Journal of Mycology, Volume 1 (Google eBook)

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s.n., 1885 - Fungi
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Page 162 - Co. are noticed in the Scientific American free. The advantage of such notice is well understood by all persons who wish to dispose of their patents.
Page 60 - Weekly newspaper devoted to science, mechanics, engineering, discoveries, inventions and patents ever published. Every number illustrated with splendid engravings. This publication furnishes a most valuable encyclopedia of information which no person should be without. The popularity of the SCIENTIFIC AMERICAN is such that its circulation nearly equals that of all other papers of its class combined.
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Page 10 - ... obvious terms having been already used. The classical distinction of albus meaning a dead white, and candidus a shining white, has little prominence in Fries
Page 161 - The price-list is an excellent check list, containing the names of all the species, and the more common varieties, arranged alphabetically and preceded by the species number. The species number indicates the place of any mineral in the table of species ; after it will be found the species name, composition, streak or lustre, cleavage or fracture, hardness, specific gravity, fusibility and crystallization. I have very many species not on the price-list, and some that I had in 1876 are no longer in...
Page 60 - Eight years' ^ ^™ practice before the Patent Office and have prepared more than One Hundred Thousand applications for patents in the United States and foreign countries. . Caveats, Trade-Marks. Copy-rights, Alignments, and all other papers for securing to inventors their rights in the United States, Canada, England. France, Germany and other foreign countries, prepared at short notice and on reasonable terms. Information as to obtaining patents cheerfully given without charge.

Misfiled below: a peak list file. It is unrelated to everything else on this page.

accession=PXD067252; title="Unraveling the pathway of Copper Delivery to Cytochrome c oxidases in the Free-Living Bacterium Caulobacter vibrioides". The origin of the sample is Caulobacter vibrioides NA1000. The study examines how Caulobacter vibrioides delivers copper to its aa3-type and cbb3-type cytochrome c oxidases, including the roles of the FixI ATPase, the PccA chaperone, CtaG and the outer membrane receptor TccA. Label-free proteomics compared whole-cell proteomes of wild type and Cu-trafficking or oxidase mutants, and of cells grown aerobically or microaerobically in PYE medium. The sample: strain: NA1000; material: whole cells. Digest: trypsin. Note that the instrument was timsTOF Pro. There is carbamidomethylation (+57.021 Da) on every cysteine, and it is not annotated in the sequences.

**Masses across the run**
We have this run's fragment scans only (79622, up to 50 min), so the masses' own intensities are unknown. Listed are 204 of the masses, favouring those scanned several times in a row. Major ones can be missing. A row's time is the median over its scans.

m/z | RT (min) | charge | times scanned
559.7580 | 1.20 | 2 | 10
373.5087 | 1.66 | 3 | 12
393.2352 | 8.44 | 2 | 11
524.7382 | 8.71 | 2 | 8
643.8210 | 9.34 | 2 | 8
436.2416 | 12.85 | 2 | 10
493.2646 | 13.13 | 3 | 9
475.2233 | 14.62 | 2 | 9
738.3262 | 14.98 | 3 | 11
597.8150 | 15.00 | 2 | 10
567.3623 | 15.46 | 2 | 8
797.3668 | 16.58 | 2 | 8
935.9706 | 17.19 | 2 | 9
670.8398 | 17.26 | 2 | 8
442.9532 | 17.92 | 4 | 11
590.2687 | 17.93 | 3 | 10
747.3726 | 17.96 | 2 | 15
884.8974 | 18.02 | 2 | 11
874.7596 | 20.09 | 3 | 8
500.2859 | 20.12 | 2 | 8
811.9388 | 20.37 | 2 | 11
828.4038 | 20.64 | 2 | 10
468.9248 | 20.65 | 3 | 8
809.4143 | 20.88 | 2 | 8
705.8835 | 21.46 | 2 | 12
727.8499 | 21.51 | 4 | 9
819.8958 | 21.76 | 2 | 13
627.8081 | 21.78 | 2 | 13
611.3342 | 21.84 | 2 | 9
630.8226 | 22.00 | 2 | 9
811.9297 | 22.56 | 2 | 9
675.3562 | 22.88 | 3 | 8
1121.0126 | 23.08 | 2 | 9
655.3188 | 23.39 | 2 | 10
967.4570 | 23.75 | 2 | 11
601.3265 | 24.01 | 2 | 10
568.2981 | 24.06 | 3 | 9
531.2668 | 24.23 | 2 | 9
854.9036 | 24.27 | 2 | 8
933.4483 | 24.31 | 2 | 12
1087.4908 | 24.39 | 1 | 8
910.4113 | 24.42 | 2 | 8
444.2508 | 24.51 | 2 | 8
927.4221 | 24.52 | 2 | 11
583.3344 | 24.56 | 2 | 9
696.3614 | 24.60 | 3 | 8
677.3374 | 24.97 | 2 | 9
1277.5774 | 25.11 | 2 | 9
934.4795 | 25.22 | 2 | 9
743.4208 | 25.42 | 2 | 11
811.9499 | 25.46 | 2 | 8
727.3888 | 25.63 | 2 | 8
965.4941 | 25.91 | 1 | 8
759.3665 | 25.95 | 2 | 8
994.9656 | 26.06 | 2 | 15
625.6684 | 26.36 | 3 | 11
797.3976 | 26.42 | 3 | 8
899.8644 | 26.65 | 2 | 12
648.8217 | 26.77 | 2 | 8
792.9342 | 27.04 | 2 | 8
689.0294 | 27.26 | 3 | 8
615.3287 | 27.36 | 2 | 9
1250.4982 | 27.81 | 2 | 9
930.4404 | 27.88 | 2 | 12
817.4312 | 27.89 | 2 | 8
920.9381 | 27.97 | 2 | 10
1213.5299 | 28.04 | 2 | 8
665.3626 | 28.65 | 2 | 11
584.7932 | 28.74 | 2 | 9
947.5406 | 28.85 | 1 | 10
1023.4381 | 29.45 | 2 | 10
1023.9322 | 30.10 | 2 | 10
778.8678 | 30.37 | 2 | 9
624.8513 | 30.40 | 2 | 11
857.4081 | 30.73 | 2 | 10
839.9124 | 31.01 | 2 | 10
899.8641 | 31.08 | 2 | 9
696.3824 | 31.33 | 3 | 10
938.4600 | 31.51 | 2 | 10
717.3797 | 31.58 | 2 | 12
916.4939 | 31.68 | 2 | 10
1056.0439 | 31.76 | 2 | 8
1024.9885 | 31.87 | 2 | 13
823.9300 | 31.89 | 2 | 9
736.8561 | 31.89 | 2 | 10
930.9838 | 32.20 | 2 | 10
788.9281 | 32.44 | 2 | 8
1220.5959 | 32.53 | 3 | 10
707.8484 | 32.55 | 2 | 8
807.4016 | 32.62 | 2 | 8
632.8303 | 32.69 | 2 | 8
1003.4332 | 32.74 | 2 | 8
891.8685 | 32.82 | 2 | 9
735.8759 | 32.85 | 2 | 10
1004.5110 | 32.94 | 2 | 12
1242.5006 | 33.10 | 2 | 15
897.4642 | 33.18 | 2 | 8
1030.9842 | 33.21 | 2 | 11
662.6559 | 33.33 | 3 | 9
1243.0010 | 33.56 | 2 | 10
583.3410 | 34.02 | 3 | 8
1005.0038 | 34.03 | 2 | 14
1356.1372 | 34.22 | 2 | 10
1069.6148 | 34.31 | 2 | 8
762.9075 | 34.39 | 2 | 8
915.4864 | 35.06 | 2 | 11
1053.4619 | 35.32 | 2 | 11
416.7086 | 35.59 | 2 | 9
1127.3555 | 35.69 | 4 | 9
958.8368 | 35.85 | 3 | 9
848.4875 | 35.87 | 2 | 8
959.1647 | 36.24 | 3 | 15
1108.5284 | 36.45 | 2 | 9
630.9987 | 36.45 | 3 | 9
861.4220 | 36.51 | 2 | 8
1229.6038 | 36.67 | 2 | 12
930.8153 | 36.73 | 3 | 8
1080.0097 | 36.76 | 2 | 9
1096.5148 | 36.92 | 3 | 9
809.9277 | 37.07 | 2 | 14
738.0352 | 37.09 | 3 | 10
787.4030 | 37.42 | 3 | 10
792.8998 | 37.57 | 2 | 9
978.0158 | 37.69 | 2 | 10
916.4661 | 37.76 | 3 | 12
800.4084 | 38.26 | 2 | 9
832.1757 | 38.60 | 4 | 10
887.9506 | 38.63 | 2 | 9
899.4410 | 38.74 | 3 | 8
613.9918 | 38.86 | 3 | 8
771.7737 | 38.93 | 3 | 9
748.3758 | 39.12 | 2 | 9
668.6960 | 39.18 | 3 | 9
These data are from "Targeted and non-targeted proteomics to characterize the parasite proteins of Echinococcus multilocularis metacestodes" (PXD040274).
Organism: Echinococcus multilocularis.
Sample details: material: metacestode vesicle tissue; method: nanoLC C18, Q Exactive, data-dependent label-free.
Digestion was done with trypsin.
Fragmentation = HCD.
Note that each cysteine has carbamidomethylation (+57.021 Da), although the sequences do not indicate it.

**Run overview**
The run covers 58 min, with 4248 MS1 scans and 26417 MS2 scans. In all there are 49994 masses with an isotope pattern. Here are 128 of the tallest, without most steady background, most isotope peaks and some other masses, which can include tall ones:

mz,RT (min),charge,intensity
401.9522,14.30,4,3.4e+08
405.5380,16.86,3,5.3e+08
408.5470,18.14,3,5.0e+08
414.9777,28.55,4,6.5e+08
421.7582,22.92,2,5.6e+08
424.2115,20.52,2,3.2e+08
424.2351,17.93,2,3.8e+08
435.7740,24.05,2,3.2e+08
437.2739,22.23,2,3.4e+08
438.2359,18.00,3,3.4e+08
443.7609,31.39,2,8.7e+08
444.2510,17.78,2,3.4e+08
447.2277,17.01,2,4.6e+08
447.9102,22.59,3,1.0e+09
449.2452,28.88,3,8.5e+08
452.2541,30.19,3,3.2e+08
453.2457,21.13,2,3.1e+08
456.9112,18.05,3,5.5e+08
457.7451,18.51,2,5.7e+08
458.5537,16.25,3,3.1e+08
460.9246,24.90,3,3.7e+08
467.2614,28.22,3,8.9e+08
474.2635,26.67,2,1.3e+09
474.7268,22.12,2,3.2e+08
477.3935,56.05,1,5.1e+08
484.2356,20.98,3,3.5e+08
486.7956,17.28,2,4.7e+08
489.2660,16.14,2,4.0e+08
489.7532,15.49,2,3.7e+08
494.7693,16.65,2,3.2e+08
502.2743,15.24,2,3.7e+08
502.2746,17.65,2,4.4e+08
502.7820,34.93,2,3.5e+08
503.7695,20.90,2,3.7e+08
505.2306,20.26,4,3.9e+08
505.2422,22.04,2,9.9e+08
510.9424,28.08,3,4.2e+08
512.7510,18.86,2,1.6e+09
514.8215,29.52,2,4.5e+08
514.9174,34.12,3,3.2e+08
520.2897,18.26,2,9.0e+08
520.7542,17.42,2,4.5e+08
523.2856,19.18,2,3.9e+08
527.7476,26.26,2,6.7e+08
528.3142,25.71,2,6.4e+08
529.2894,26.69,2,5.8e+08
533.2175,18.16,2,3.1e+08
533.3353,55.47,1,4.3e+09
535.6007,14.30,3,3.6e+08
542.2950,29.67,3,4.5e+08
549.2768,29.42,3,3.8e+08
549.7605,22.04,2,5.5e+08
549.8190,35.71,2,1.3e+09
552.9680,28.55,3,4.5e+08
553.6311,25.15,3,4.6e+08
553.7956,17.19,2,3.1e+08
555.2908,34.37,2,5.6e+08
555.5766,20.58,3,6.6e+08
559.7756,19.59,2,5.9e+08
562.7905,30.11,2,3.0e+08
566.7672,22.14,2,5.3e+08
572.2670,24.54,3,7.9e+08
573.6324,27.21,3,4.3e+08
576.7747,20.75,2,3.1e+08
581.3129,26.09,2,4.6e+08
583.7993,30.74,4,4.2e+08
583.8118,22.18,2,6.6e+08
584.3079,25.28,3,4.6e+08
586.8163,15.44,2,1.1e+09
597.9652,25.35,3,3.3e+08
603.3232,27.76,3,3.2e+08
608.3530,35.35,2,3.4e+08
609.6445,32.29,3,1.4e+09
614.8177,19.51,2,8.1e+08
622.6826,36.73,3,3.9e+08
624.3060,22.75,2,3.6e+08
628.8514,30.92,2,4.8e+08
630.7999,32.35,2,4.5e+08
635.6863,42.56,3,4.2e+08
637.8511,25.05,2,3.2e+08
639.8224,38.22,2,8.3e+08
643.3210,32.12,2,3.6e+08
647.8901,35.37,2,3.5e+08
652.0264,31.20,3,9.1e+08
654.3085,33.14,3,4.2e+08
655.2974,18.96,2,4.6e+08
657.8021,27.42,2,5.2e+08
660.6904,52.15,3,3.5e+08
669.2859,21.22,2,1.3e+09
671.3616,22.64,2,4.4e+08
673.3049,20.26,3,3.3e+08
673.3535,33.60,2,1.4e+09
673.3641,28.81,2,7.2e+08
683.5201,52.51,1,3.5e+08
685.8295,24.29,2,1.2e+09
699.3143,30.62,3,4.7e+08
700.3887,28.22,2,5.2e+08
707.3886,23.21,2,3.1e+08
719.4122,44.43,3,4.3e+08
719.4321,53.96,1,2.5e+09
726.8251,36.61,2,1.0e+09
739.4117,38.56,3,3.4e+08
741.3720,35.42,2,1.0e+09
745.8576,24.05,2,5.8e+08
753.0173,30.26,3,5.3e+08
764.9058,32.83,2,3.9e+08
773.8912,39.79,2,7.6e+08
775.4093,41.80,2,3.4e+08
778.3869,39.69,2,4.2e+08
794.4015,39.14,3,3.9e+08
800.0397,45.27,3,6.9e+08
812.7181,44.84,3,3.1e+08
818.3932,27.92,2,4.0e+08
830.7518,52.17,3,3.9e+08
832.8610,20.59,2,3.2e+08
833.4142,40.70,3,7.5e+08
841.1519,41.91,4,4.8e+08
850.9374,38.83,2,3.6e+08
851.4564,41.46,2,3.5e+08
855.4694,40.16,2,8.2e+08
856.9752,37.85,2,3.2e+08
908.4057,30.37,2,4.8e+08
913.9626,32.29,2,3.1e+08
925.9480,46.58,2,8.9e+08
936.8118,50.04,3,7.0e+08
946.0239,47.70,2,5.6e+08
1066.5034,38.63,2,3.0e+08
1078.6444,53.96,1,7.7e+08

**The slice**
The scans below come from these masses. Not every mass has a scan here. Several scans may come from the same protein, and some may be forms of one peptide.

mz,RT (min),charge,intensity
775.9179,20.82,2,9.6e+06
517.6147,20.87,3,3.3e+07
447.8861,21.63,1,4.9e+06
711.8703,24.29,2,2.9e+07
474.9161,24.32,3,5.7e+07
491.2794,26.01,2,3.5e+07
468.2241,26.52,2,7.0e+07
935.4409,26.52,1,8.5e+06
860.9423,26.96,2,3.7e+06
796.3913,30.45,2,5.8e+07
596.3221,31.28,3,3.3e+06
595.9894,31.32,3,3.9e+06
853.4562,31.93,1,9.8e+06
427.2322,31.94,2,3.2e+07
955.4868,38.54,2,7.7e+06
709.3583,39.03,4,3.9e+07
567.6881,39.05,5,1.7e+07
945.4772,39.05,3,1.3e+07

Page 10 - Of the brown-greys, murmus, mouse-colour, is the palest (cf. Paxillus extenuatus, Fries, p. 402). Myochrous should have the same signification, but is used by Fries for a dusky umber. Argillaceus is a light brownish ash-colour. Fuscus, dusky, is rather a vague term, but it is almost too brown to be classed under the greys at all ; fuscescens means becoming dusky.
Page 10 - Eburneus, ivory-white, ermineus, ermine-white, niveus, snow-white and virgineus, virgin or pure white, have no more distinction than the English terms by which they are naturally translated. Between the extremes of white and black there can be great varieties of GREYS, and the pure greys run into the blues and browns, so that they are best studied in three groups. Of the pure greys, canus and incanus are the nearest to white; just as we call white hair or a white horse 'grey'.
Page 10 - Cinereus is the grey of wood-ashes, cinerascens is becoming such a grey; griseus seems to be a little darker, and lixivius is darker still and inclining to brown. Cretaceo-pallidus is a pale chalky grey. Nigrescens and nigricans do not mean so much dark grey as a grey that turns black with age. Of greys that incline to blue, caesius is the palest; it was the classical term for the blue-grey of the eye. Glaucus is a grey that inclines to green, and glaucescens denotes a paler shade of the same colour....
Page 11 - Ravidus is a dark grey. Fumosus, fuligineus, and fuliginosus are best translated smoky, and not, as the latter might be, sooty black. Pure blacks fortunately do not admit of much variation, although since an absolute black is rarely seen, several terms occur. Ater is strictly a lustreless black, and niger is a glistening black ; piceo-ater, black as pitch, and furvus, swarthy, come into the former category...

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